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RE: Limit what M-x TAB lists?
RE: Limit what M-x TAB lists?
Sat, 11 Jan 2014 15:38:03 -0800 (PST)
> > An alternative approach can be changing the order of items.
> > The more frequently a command is used the higher it would be
> > listed, so your most frequently used commands would float to
> > the top of the completion list and you'd find them easier.
> FWIW, Icicles can do this (it also fontifies commands you've
> used at all differently from those you have not).
> (Icicles is so different from normal completion that I'm not
> even sure I should be mentioning it. But still.)
Why not mention Icicles? It shouldn't be hard to do things in
vanilla Emacs that are similar to Icicles features. Where
there's a will there's a way.
(And FWIW, Icicles completion is less different from "normal"
completion than is, say, Ido completion. Icicles completion
is pretty much a superset of "normal" completion. Unlike Ido,
it uses the minibuffer and *Completions* "normally". If you
don't hit extra keys then the behavior you get is pretty
First, a comment on the above suggestion that Nix replied to:
IMO, systematically floating more recent inputs to the start
of a completion list would take control away from the user,
unless it it is easy to turn off that behavior (e.g., while
What Nix says about Icicles is correct. But the following
info might not be obvious, and it might help in this context.
Items 1-7 are about sorting; 8-9 are about minibuffer
histories. All of what is said here applies to all kinds of
completion, not just command completion (`M-x').
1. Users control the sort order, and can change it on the fly
at any time. Likewise, reversing the current sort order.
2. Some sort orders are available as choices for all types of
completion. Others are specific to particular completion
types (e.g. file-name completion) or even to particular
commands. It is easy for a command to make use of a given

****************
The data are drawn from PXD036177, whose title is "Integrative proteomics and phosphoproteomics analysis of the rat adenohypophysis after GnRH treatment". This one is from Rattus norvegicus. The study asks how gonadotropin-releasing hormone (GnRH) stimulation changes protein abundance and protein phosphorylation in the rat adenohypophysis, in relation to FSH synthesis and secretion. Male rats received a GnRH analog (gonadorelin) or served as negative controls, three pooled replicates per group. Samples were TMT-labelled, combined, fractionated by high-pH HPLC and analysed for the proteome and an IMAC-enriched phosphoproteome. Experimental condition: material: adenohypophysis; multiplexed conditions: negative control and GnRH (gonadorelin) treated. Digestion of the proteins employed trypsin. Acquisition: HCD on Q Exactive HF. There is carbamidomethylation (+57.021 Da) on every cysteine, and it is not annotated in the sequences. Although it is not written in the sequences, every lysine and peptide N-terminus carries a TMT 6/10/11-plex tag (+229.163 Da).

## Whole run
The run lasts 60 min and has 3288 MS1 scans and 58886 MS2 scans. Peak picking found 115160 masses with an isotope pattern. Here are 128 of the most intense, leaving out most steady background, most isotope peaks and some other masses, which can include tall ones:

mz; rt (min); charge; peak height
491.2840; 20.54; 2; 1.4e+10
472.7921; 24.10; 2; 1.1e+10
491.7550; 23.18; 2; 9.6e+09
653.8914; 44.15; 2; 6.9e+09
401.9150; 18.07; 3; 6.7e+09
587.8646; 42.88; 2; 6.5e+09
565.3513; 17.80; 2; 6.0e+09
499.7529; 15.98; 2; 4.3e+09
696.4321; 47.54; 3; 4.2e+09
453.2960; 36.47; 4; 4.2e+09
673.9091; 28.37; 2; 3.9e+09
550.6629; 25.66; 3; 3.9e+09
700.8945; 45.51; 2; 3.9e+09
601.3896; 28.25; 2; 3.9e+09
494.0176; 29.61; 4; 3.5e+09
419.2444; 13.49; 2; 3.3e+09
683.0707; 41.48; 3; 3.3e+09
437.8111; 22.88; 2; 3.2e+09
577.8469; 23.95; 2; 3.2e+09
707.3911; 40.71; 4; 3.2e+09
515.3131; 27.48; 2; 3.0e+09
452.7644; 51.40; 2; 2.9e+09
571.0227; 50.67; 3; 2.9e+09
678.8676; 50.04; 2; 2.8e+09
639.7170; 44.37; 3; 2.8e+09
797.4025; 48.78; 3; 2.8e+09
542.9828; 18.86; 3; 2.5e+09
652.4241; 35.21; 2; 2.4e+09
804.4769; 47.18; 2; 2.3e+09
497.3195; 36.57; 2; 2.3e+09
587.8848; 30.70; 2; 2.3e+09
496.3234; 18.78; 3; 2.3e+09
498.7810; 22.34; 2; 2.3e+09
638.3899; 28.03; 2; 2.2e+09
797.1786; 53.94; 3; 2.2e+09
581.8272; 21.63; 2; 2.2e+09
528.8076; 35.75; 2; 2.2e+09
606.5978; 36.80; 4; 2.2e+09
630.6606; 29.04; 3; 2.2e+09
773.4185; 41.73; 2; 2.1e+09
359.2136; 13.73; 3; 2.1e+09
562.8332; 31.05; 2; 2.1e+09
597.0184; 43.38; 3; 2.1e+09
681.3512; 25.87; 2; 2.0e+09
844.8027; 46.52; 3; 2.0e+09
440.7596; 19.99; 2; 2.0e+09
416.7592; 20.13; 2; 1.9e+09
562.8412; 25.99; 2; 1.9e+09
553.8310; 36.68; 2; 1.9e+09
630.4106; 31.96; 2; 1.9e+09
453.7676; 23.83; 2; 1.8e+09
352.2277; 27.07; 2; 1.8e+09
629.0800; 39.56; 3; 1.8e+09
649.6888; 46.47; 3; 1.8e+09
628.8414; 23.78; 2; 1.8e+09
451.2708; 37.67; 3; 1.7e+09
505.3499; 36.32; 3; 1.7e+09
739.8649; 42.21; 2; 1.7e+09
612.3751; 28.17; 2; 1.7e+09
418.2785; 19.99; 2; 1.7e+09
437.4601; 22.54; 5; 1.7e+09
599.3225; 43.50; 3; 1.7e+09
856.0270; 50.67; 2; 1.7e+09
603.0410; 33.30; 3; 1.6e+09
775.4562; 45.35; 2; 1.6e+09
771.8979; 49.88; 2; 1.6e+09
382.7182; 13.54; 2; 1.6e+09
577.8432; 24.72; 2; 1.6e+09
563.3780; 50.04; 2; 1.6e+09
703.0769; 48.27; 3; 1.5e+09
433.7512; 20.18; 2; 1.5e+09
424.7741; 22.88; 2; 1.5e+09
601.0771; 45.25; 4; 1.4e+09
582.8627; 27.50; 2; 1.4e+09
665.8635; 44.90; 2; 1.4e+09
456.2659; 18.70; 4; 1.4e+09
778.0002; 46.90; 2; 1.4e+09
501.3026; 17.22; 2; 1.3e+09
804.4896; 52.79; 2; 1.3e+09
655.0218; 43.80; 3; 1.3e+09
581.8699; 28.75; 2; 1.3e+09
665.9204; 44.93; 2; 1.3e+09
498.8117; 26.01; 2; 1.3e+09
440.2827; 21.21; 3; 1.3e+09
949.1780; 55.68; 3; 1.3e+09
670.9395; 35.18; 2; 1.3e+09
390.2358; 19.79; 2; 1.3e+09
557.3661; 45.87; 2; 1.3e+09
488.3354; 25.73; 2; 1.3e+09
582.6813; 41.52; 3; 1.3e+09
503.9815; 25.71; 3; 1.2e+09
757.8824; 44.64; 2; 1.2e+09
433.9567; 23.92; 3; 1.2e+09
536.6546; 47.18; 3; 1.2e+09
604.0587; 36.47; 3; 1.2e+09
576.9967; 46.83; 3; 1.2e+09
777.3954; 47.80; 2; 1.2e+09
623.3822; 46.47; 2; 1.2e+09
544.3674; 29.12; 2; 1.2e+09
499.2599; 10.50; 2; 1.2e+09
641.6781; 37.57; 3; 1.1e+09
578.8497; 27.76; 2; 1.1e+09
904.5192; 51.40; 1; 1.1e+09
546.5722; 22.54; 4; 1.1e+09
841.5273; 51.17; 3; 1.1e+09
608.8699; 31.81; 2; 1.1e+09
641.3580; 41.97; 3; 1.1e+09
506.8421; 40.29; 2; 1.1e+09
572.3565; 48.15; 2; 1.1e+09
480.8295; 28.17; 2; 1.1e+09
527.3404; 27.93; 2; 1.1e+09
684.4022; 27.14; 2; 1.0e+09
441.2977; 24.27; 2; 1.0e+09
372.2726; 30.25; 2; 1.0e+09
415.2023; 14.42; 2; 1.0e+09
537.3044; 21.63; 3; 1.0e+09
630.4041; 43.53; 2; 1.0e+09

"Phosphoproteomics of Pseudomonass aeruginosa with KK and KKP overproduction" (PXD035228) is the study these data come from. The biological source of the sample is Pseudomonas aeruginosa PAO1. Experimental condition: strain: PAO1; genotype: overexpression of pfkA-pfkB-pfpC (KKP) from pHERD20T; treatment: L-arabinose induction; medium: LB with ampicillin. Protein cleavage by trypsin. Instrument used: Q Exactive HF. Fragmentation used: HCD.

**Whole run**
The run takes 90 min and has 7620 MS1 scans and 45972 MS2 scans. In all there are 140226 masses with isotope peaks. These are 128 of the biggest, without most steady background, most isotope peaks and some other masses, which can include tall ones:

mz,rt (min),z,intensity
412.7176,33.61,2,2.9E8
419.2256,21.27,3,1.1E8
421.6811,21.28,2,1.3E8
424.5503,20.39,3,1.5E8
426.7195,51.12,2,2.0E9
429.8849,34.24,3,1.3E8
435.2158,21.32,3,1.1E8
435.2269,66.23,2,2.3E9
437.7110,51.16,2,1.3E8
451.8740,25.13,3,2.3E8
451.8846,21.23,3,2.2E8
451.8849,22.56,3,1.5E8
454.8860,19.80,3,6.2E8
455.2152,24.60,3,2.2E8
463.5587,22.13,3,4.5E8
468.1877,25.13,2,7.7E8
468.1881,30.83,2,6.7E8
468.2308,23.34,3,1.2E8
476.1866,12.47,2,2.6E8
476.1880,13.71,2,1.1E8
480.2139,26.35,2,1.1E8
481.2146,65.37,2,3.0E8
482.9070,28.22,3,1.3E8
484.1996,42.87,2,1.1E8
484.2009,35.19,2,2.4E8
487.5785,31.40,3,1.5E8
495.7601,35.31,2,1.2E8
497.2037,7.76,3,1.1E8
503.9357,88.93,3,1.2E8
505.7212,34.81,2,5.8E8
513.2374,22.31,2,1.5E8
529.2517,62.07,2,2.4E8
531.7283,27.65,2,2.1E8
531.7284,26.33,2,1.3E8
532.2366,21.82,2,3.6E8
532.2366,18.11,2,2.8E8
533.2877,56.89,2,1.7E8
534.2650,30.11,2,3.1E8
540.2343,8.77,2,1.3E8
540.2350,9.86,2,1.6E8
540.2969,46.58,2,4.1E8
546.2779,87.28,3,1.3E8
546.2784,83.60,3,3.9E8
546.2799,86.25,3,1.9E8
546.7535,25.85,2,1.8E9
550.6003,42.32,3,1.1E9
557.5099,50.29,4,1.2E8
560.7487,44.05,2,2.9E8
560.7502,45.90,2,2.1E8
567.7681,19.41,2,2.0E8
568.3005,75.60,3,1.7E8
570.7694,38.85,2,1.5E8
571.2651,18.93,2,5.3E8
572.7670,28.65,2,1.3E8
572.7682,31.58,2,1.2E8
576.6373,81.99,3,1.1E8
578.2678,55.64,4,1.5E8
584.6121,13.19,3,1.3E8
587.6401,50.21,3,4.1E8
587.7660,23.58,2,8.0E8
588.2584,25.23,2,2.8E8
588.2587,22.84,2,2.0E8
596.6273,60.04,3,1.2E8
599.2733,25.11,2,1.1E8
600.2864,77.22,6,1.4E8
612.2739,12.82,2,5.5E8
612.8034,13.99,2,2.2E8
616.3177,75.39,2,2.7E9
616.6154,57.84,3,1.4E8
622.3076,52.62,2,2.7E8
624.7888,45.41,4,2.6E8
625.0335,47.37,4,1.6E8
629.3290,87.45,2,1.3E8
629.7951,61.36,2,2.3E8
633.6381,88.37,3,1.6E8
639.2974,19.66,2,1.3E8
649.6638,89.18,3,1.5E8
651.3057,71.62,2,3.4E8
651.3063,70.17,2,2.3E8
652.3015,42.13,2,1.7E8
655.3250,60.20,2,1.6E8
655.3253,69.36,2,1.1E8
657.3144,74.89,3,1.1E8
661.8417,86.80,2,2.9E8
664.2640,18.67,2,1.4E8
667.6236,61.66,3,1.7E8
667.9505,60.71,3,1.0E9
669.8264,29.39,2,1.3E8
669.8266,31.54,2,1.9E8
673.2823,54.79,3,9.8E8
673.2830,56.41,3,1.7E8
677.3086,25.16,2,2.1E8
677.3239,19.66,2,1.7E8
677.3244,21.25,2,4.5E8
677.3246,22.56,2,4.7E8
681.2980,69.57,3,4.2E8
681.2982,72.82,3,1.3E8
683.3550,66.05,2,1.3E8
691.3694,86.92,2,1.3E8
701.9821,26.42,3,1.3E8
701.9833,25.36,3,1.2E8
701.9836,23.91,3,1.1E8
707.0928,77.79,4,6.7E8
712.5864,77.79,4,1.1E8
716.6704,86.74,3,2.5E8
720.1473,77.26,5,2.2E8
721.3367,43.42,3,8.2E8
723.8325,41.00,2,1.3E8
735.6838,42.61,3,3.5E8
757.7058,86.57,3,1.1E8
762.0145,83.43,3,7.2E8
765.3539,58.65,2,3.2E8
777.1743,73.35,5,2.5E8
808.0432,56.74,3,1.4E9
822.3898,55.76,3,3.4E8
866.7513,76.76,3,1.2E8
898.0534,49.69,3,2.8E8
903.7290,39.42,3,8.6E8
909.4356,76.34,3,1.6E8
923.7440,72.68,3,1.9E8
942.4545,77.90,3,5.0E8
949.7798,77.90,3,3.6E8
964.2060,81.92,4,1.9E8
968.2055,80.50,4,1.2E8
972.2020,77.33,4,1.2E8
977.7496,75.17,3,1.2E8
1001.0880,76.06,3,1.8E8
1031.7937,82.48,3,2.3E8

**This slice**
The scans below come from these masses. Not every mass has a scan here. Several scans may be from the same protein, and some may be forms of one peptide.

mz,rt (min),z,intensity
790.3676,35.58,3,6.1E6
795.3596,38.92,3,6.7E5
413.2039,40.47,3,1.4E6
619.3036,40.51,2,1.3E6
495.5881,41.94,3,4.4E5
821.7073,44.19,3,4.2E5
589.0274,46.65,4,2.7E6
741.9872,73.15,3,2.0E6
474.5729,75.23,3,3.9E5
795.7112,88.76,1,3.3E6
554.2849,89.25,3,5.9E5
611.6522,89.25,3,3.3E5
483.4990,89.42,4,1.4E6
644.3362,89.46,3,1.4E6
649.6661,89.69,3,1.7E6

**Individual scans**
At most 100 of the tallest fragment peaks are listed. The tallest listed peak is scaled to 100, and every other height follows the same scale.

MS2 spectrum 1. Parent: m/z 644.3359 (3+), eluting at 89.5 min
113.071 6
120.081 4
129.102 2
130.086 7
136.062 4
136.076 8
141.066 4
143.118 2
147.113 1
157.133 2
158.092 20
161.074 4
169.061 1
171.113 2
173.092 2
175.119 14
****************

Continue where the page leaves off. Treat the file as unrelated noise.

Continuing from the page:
set of sort orders.
3. You can choose a different sort order (or no sorting) by
cycling among orders or by matching their names using
completion. You use `C-,' to do this.
Cycling is quick when there are not many orders to choose
from. Completion can make sense otherwise, and when there
are some orders you do not want to enable. (Some orders are
more costly in time - they are called out in the doc.)
A user option defines a threshold, at or below which cycling
of sort orders is used by default and above which completion
is used by default. The default threshold is 7 sort-order
candidates. A prefix arg flips the behavior: if `C-,' would
currently cycle then it completes instead, and vice versa.
5. In addition to choosing another sort order, you can toggle
between the current sort order and the current alternative
sort order - a quick way to flip between two orders.
You can choose different alternative sort orders in the same
ways you choose the current sort order: cycling or completion.
By default, the alternative sort order puts previously used
inputs first, sorting those candidates and the others
6. You can easily define additional sort orders or remove
existing sort orders from the base set.
7. You can even combine existing sort orders interactively,
melding them together in various ways.
8. You can toggle the highlighting that Nix mentioned for
previous inputs, anytime from the minibuffer.
9. There are two ways to limit completion candidates to those
that have been input previously:
* `M-pause' resticts the currently matching candidates to
ones that have been entered before.
* `M-h' matches minibuffer content against previous inputs.